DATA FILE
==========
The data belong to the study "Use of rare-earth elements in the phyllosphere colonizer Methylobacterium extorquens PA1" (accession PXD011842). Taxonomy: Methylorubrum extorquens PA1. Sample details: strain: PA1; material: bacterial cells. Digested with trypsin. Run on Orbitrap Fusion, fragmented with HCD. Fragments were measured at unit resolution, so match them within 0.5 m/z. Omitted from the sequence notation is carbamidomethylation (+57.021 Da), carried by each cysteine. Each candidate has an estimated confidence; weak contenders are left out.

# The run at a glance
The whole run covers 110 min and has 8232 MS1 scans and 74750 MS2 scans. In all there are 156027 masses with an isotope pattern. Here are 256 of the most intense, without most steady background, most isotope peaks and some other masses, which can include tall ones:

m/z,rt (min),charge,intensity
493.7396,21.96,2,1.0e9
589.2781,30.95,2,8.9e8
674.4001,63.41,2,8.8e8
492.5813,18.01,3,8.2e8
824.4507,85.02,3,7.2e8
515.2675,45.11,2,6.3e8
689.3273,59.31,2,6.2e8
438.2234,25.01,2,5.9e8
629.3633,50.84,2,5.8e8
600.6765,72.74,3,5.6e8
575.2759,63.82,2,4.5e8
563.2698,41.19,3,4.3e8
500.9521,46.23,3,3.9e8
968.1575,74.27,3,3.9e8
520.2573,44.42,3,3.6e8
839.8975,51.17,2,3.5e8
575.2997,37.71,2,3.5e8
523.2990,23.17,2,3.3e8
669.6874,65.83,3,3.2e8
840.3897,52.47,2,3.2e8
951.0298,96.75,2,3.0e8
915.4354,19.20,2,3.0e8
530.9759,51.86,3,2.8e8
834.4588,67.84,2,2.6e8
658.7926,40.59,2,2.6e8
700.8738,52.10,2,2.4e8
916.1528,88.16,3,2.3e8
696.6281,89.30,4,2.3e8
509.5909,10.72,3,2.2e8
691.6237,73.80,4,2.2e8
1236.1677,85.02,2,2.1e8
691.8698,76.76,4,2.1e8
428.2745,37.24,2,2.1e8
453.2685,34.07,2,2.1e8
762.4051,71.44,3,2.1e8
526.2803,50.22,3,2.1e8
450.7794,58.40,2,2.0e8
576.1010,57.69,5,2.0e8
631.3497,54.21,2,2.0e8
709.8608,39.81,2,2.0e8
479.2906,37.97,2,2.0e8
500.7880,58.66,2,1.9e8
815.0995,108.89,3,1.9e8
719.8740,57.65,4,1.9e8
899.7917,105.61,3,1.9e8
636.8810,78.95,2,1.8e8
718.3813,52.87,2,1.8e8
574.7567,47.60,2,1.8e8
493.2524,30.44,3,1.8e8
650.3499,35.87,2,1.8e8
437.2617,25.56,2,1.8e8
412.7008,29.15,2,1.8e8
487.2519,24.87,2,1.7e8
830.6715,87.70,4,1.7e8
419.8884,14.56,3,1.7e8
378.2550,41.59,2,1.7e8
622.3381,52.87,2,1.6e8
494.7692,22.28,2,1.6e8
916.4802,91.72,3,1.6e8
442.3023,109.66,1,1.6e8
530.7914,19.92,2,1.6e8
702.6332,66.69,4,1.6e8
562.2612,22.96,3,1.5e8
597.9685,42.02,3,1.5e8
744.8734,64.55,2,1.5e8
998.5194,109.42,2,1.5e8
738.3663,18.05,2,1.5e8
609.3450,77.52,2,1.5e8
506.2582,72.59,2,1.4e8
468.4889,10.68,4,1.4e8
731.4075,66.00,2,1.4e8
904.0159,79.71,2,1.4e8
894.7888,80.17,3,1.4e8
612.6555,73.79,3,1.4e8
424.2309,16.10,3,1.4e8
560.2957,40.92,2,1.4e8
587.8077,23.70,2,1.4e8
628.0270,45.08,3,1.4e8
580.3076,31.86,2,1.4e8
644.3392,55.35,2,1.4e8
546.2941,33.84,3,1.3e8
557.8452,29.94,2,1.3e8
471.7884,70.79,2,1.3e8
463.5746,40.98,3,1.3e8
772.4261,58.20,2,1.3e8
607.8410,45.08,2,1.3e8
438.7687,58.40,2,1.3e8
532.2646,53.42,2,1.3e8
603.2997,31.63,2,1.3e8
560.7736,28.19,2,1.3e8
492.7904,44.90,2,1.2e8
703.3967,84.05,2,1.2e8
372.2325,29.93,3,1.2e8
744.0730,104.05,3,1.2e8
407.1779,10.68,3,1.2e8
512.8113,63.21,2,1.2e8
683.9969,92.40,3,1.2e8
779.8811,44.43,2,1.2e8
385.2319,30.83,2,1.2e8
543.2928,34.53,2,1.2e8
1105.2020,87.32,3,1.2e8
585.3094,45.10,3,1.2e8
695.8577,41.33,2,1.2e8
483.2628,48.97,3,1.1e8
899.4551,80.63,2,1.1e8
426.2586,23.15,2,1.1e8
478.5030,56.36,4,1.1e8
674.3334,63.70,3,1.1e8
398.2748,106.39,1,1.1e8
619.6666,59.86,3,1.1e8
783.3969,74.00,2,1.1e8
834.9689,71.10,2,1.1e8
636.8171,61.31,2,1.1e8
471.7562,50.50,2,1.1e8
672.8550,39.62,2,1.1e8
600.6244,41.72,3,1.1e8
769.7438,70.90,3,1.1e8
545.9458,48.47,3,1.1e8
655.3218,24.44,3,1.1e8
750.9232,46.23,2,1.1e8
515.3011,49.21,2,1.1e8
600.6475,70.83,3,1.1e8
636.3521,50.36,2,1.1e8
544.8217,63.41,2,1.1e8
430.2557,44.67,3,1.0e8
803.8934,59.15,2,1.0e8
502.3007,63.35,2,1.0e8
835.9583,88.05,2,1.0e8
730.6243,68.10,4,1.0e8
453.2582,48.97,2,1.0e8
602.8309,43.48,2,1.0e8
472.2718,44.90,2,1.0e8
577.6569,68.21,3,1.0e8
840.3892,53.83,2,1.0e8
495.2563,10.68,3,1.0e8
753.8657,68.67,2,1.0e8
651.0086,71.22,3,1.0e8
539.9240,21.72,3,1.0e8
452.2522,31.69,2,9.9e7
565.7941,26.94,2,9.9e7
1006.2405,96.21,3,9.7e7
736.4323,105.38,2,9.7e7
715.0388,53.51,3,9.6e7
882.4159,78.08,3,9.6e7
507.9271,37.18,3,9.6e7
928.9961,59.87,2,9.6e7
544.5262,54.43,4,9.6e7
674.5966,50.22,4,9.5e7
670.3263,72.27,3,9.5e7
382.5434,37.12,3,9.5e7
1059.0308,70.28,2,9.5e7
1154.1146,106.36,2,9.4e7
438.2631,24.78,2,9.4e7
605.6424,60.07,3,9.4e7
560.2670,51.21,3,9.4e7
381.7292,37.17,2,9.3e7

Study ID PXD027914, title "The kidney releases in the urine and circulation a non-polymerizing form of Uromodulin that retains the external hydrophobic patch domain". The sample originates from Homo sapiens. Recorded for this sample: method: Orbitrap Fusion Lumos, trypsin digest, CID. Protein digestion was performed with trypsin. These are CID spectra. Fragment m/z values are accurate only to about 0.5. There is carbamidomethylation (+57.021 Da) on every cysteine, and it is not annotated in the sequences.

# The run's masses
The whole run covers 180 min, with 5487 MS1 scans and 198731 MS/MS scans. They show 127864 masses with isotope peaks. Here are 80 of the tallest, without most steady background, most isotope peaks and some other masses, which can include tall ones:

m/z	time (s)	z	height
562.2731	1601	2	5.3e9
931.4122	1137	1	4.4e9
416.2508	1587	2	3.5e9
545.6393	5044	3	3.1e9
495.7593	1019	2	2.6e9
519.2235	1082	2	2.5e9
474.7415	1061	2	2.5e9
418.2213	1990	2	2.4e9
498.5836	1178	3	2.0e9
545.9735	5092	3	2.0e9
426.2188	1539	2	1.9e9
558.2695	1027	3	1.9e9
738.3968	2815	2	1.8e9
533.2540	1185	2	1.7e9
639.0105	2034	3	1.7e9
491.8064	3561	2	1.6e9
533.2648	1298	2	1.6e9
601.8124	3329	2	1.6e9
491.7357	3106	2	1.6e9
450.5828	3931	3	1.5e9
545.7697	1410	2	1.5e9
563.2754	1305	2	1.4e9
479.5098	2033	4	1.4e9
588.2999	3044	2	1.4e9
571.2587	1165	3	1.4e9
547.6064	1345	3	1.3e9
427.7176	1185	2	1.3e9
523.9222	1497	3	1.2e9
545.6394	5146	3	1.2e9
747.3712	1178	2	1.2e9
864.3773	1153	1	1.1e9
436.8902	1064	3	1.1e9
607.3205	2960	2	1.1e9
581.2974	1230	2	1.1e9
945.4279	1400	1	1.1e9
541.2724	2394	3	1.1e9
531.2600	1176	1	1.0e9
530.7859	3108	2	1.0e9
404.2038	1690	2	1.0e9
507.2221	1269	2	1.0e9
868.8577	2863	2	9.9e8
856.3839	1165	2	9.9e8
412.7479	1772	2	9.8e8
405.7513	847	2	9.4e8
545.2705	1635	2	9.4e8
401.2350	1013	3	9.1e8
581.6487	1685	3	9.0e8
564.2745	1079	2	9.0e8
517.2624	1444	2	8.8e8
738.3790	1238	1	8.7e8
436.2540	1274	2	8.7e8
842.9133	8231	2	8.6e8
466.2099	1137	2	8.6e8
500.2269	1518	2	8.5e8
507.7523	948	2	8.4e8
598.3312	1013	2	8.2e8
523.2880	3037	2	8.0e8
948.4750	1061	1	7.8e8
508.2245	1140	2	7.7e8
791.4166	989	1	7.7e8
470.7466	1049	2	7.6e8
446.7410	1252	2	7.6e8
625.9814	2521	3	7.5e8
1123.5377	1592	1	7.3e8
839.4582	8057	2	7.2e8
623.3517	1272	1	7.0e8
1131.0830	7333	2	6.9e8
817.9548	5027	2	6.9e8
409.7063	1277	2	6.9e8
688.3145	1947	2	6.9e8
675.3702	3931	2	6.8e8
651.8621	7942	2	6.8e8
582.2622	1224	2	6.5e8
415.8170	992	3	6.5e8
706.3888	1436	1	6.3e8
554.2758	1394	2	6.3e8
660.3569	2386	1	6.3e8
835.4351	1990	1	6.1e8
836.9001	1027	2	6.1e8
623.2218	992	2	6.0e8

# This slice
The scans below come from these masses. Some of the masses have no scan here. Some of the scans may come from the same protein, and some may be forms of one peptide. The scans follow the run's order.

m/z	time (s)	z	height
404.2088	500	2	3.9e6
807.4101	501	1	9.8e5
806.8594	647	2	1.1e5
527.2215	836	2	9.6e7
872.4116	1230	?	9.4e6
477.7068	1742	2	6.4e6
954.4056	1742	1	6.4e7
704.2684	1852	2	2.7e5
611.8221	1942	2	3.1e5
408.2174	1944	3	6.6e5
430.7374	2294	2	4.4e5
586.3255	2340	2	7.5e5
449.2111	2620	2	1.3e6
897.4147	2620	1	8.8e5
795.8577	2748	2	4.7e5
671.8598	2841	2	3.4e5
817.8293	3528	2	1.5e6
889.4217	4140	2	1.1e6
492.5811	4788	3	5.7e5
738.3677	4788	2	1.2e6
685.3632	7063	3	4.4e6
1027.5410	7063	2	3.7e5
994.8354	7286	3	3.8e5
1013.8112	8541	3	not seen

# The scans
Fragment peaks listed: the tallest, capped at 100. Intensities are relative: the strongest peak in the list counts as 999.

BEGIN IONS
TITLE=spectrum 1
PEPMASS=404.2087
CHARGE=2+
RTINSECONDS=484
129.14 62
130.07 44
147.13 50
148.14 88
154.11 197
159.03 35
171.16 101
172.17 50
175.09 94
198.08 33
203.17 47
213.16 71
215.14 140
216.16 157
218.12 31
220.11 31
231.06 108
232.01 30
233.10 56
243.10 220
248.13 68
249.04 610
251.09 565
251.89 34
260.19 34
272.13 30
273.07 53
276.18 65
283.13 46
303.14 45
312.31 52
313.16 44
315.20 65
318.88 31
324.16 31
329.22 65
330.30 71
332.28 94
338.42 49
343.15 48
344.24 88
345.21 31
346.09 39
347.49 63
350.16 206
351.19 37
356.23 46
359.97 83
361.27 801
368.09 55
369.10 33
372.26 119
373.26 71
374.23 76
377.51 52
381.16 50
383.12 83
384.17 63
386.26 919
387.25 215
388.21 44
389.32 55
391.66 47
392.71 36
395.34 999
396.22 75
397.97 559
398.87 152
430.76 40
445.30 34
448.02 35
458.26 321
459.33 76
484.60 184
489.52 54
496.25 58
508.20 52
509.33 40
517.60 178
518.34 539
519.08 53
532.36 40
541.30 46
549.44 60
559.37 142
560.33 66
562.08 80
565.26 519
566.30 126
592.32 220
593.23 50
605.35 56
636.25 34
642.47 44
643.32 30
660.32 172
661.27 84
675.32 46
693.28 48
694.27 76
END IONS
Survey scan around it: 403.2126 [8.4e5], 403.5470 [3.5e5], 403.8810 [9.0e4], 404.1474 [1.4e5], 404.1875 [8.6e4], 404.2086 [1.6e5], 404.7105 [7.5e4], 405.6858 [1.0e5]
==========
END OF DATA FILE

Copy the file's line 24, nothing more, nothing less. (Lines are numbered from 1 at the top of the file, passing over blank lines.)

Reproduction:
840.3897,52.47,2,3.2e8